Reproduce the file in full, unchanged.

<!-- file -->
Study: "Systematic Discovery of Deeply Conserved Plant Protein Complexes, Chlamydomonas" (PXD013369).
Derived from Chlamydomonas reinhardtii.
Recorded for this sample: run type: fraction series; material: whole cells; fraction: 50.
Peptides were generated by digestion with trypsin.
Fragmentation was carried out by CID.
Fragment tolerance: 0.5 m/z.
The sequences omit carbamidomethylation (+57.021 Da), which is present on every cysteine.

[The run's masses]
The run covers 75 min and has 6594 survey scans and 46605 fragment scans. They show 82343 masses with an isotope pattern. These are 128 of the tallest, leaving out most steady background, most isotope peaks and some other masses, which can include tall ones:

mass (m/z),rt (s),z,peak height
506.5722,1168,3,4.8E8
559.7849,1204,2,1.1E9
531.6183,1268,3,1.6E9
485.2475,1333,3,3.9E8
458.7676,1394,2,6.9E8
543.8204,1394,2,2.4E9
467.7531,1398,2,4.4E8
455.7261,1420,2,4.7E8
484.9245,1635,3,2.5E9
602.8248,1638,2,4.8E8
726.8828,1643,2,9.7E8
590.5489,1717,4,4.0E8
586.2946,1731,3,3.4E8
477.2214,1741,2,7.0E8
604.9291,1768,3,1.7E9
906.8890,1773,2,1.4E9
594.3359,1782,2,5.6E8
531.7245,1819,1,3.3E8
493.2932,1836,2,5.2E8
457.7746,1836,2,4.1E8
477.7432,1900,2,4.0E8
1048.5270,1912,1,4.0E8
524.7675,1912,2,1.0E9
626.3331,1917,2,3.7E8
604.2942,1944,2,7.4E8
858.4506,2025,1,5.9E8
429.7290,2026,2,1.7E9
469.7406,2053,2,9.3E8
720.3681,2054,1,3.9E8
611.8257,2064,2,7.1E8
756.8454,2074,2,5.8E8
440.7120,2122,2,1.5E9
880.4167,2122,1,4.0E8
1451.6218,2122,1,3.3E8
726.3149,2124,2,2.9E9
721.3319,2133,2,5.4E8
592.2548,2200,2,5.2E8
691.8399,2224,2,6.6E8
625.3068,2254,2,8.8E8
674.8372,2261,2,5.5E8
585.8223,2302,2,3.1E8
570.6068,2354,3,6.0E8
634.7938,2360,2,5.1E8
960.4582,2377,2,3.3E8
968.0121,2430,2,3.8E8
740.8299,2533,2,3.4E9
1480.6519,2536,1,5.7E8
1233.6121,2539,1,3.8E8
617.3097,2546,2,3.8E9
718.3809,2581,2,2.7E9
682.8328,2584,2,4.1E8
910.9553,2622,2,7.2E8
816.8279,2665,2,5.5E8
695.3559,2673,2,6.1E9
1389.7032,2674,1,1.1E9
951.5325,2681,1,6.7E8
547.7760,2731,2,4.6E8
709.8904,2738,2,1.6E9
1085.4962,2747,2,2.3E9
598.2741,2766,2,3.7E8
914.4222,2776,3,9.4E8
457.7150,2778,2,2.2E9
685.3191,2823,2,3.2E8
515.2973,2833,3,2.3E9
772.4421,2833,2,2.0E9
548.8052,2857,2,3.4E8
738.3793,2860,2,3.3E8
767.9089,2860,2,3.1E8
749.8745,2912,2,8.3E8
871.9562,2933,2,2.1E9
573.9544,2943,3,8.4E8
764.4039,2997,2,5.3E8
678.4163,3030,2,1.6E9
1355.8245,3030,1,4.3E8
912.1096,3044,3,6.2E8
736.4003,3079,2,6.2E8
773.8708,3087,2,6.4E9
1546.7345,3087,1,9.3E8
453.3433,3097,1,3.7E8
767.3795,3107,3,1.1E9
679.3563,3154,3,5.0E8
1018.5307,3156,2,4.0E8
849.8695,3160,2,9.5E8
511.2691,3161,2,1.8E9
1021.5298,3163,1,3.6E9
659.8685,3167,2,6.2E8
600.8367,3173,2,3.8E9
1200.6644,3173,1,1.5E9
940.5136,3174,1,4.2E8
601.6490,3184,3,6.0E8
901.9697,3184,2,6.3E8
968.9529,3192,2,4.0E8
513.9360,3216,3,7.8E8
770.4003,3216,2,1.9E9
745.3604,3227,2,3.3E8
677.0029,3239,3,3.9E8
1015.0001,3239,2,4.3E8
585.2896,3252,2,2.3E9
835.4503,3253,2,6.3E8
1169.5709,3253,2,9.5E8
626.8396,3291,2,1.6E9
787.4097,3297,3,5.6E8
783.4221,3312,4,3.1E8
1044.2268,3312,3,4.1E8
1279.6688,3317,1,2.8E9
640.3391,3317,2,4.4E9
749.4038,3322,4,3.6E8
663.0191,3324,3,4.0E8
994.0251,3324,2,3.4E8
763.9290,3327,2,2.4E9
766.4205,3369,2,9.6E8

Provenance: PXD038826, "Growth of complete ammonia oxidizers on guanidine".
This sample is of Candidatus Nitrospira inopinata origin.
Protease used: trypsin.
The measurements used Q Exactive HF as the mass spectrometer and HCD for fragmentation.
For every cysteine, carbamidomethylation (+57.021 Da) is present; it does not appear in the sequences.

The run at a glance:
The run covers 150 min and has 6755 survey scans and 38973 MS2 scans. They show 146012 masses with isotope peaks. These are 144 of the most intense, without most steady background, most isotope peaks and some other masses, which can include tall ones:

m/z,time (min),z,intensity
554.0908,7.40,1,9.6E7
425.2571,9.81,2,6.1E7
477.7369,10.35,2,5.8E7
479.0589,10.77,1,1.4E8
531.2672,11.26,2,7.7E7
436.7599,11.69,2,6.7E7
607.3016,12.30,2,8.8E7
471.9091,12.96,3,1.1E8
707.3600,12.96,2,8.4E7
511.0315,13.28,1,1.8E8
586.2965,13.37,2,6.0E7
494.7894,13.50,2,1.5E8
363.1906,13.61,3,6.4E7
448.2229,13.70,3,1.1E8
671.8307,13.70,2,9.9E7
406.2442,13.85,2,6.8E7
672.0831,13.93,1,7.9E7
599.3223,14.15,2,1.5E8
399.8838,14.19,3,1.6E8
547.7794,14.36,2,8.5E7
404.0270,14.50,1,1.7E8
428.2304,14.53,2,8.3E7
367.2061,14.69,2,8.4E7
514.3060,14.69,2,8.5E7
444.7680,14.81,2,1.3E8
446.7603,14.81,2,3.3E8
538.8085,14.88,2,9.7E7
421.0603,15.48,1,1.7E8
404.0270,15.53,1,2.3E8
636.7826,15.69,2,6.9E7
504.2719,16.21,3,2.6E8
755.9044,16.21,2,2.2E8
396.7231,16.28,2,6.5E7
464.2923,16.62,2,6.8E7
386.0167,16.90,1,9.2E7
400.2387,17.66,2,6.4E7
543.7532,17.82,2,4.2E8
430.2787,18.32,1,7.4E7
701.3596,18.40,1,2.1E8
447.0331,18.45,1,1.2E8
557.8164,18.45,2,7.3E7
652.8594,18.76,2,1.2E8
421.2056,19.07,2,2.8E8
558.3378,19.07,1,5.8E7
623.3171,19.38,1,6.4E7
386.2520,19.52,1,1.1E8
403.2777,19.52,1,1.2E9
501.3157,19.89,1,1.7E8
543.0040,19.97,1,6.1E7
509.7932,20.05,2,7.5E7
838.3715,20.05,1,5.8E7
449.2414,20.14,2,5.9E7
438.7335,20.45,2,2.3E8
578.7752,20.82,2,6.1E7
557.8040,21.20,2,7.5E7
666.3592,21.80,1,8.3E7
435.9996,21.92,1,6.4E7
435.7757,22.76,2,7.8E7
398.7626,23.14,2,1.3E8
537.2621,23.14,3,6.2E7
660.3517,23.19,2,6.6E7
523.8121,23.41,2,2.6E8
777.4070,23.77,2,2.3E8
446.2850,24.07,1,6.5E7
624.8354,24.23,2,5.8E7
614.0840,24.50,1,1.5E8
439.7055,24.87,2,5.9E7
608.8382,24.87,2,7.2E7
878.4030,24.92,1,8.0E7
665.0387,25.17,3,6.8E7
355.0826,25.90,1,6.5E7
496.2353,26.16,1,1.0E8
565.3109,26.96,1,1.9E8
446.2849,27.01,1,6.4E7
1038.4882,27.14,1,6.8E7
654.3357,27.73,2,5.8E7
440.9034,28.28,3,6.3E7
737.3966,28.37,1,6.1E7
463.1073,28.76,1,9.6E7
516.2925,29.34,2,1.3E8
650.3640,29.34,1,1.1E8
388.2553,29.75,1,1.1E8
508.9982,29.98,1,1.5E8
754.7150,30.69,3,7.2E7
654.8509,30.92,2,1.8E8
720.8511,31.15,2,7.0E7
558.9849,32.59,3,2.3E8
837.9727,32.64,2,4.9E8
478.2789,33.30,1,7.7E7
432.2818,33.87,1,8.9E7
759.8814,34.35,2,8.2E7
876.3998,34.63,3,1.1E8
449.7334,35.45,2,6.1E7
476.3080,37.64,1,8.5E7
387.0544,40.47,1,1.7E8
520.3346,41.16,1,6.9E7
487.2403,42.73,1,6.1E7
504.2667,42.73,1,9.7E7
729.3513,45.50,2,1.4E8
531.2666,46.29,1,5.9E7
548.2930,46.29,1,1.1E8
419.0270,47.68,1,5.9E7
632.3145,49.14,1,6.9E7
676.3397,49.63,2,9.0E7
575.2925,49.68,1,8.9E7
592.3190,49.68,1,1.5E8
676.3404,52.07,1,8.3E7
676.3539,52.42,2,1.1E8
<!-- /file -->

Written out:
Study: "Systematic Discovery of Deeply Conserved Plant Protein Complexes, Chlamydomonas" (PXD013369).
Derived from Chlamydomonas reinhardtii.
Recorded for this sample: run type: fraction series; material: whole cells; fraction: 50.
Peptides were generated by digestion with trypsin.
Fragmentation was carried out by CID.
Fragment tolerance: 0.5 m/z.
The sequences omit carbamidomethylation (+57.021 Da), which is present on every cysteine.

[The run's masses]
The run covers 75 min and has 6594 survey scans and 46605 fragment scans. They show 82343 masses with an isotope pattern. These are 128 of the tallest, leaving out most steady background, most isotope peaks and some other masses, which can include tall ones:

mass (m/z),rt (s),z,peak height
506.5722,1168,3,4.8E8
559.7849,1204,2,1.1E9
531.6183,1268,3,1.6E9
485.2475,1333,3,3.9E8
458.7676,1394,2,6.9E8
543.8204,1394,2,2.4E9
467.7531,1398,2,4.4E8
455.7261,1420,2,4.7E8
484.9245,1635,3,2.5E9
602.8248,1638,2,4.8E8
726.8828,1643,2,9.7E8
590.5489,1717,4,4.0E8
586.2946,1731,3,3.4E8
477.2214,1741,2,7.0E8
604.9291,1768,3,1.7E9
906.8890,1773,2,1.4E9
594.3359,1782,2,5.6E8
531.7245,1819,1,3.3E8
493.2932,1836,2,5.2E8
457.7746,1836,2,4.1E8
477.7432,1900,2,4.0E8
1048.5270,1912,1,4.0E8
524.7675,1912,2,1.0E9
626.3331,1917,2,3.7E8
604.2942,1944,2,7.4E8
858.4506,2025,1,5.9E8
429.7290,2026,2,1.7E9
469.7406,2053,2,9.3E8
720.3681,2054,1,3.9E8
611.8257,2064,2,7.1E8
756.8454,2074,2,5.8E8
440.7120,2122,2,1.5E9
880.4167,2122,1,4.0E8
1451.6218,2122,1,3.3E8
726.3149,2124,2,2.9E9
721.3319,2133,2,5.4E8
592.2548,2200,2,5.2E8
691.8399,2224,2,6.6E8
625.3068,2254,2,8.8E8
674.8372,2261,2,5.5E8
585.8223,2302,2,3.1E8
570.6068,2354,3,6.0E8
634.7938,2360,2,5.1E8
960.4582,2377,2,3.3E8
968.0121,2430,2,3.8E8
740.8299,2533,2,3.4E9
1480.6519,2536,1,5.7E8
1233.6121,2539,1,3.8E8
617.3097,2546,2,3.8E9
718.3809,2581,2,2.7E9
682.8328,2584,2,4.1E8
910.9553,2622,2,7.2E8
816.8279,2665,2,5.5E8
695.3559,2673,2,6.1E9
1389.7032,2674,1,1.1E9
951.5325,2681,1,6.7E8
547.7760,2731,2,4.6E8
709.8904,2738,2,1.6E9
1085.4962,2747,2,2.3E9
598.2741,2766,2,3.7E8
914.4222,2776,3,9.4E8
457.7150,2778,2,2.2E9
685.3191,2823,2,3.2E8
515.2973,2833,3,2.3E9
772.4421,2833,2,2.0E9
548.8052,2857,2,3.4E8
738.3793,2860,2,3.3E8
767.9089,2860,2,3.1E8
749.8745,2912,2,8.3E8
871.9562,2933,2,2.1E9
573.9544,2943,3,8.4E8
764.4039,2997,2,5.3E8
678.4163,3030,2,1.6E9
1355.8245,3030,1,4.3E8
912.1096,3044,3,6.2E8
736.4003,3079,2,6.2E8
773.8708,3087,2,6.4E9
1546.7345,3087,1,9.3E8
453.3433,3097,1,3.7E8
767.3795,3107,3,1.1E9
679.3563,3154,3,5.0E8
1018.5307,3156,2,4.0E8
849.8695,3160,2,9.5E8
511.2691,3161,2,1.8E9
1021.5298,3163,1,3.6E9
659.8685,3167,2,6.2E8
600.8367,3173,2,3.8E9
1200.6644,3173,1,1.5E9
940.5136,3174,1,4.2E8
601.6490,3184,3,6.0E8
901.9697,3184,2,6.3E8
968.9529,3192,2,4.0E8
513.9360,3216,3,7.8E8
770.4003,3216,2,1.9E9
745.3604,3227,2,3.3E8
677.0029,3239,3,3.9E8
1015.0001,3239,2,4.3E8
585.2896,3252,2,2.3E9
835.4503,3253,2,6.3E8
1169.5709,3253,2,9.5E8
626.8396,3291,2,1.6E9
787.4097,3297,3,5.6E8
783.4221,3312,4,3.1E8
1044.2268,3312,3,4.1E8
1279.6688,3317,1,2.8E9
640.3391,3317,2,4.4E9
749.4038,3322,4,3.6E8
663.0191,3324,3,4.0E8
994.0251,3324,2,3.4E8
763.9290,3327,2,2.4E9
766.4205,3369,2,9.6E8

Provenance: PXD038826, "Growth of complete ammonia oxidizers on guanidine".
This sample is of Candidatus Nitrospira inopinata origin.
Protease used: trypsin.
The measurements used Q Exactive HF as the mass spectrometer and HCD for fragmentation.
For every cysteine, carbamidomethylation (+57.021 Da) is present; it does not appear in the sequences.

The run at a glance:
The run covers 150 min and has 6755 survey scans and 38973 MS2 scans. They show 146012 masses with isotope peaks. These are 144 of the most intense, without most steady background, most isotope peaks and some other masses, which can include tall ones:

m/z,time (min),z,intensity
554.0908,7.40,1,9.6E7
425.2571,9.81,2,6.1E7
477.7369,10.35,2,5.8E7
479.0589,10.77,1,1.4E8
531.2672,11.26,2,7.7E7
436.7599,11.69,2,6.7E7
607.3016,12.30,2,8.8E7
471.9091,12.96,3,1.1E8
707.3600,12.96,2,8.4E7
511.0315,13.28,1,1.8E8
586.2965,13.37,2,6.0E7
494.7894,13.50,2,1.5E8
363.1906,13.61,3,6.4E7
448.2229,13.70,3,1.1E8
671.8307,13.70,2,9.9E7
406.2442,13.85,2,6.8E7
672.0831,13.93,1,7.9E7
599.3223,14.15,2,1.5E8
399.8838,14.19,3,1.6E8
547.7794,14.36,2,8.5E7
404.0270,14.50,1,1.7E8
428.2304,14.53,2,8.3E7
367.2061,14.69,2,8.4E7
514.3060,14.69,2,8.5E7
444.7680,14.81,2,1.3E8
446.7603,14.81,2,3.3E8
538.8085,14.88,2,9.7E7
421.0603,15.48,1,1.7E8
404.0270,15.53,1,2.3E8
636.7826,15.69,2,6.9E7
504.2719,16.21,3,2.6E8
755.9044,16.21,2,2.2E8
396.7231,16.28,2,6.5E7
464.2923,16.62,2,6.8E7
386.0167,16.90,1,9.2E7
400.2387,17.66,2,6.4E7
543.7532,17.82,2,4.2E8
430.2787,18.32,1,7.4E7
701.3596,18.40,1,2.1E8
447.0331,18.45,1,1.2E8
557.8164,18.45,2,7.3E7
652.8594,18.76,2,1.2E8
421.2056,19.07,2,2.8E8
558.3378,19.07,1,5.8E7
623.3171,19.38,1,6.4E7
386.2520,19.52,1,1.1E8
403.2777,19.52,1,1.2E9
501.3157,19.89,1,1.7E8
543.0040,19.97,1,6.1E7
509.7932,20.05,2,7.5E7
838.3715,20.05,1,5.8E7
449.2414,20.14,2,5.9E7
438.7335,20.45,2,2.3E8
578.7752,20.82,2,6.1E7
557.8040,21.20,2,7.5E7
666.3592,21.80,1,8.3E7
435.9996,21.92,1,6.4E7
435.7757,22.76,2,7.8E7
398.7626,23.14,2,1.3E8
537.2621,23.14,3,6.2E7
660.3517,23.19,2,6.6E7
523.8121,23.41,2,2.6E8
777.4070,23.77,2,2.3E8
446.2850,24.07,1,6.5E7
624.8354,24.23,2,5.8E7
614.0840,24.50,1,1.5E8
439.7055,24.87,2,5.9E7
608.8382,24.87,2,7.2E7
878.4030,24.92,1,8.0E7
665.0387,25.17,3,6.8E7
355.0826,25.90,1,6.5E7
496.2353,26.16,1,1.0E8
565.3109,26.96,1,1.9E8
446.2849,27.01,1,6.4E7
1038.4882,27.14,1,6.8E7
654.3357,27.73,2,5.8E7
440.9034,28.28,3,6.3E7
737.3966,28.37,1,6.1E7
463.1073,28.76,1,9.6E7
516.2925,29.34,2,1.3E8
650.3640,29.34,1,1.1E8
388.2553,29.75,1,1.1E8
508.9982,29.98,1,1.5E8
754.7150,30.69,3,7.2E7
654.8509,30.92,2,1.8E8
720.8511,31.15,2,7.0E7
558.9849,32.59,3,2.3E8
837.9727,32.64,2,4.9E8
478.2789,33.30,1,7.7E7
432.2818,33.87,1,8.9E7
759.8814,34.35,2,8.2E7
876.3998,34.63,3,1.1E8
449.7334,35.45,2,6.1E7
476.3080,37.64,1,8.5E7
387.0544,40.47,1,1.7E8
520.3346,41.16,1,6.9E7
487.2403,42.73,1,6.1E7
504.2667,42.73,1,9.7E7
729.3513,45.50,2,1.4E8
531.2666,46.29,1,5.9E7
548.2930,46.29,1,1.1E8
419.0270,47.68,1,5.9E7
632.3145,49.14,1,6.9E7
676.3397,49.63,2,9.0E7
575.2925,49.68,1,8.9E7
592.3190,49.68,1,1.5E8
676.3404,52.07,1,8.3E7
676.3539,52.42,2,1.1E8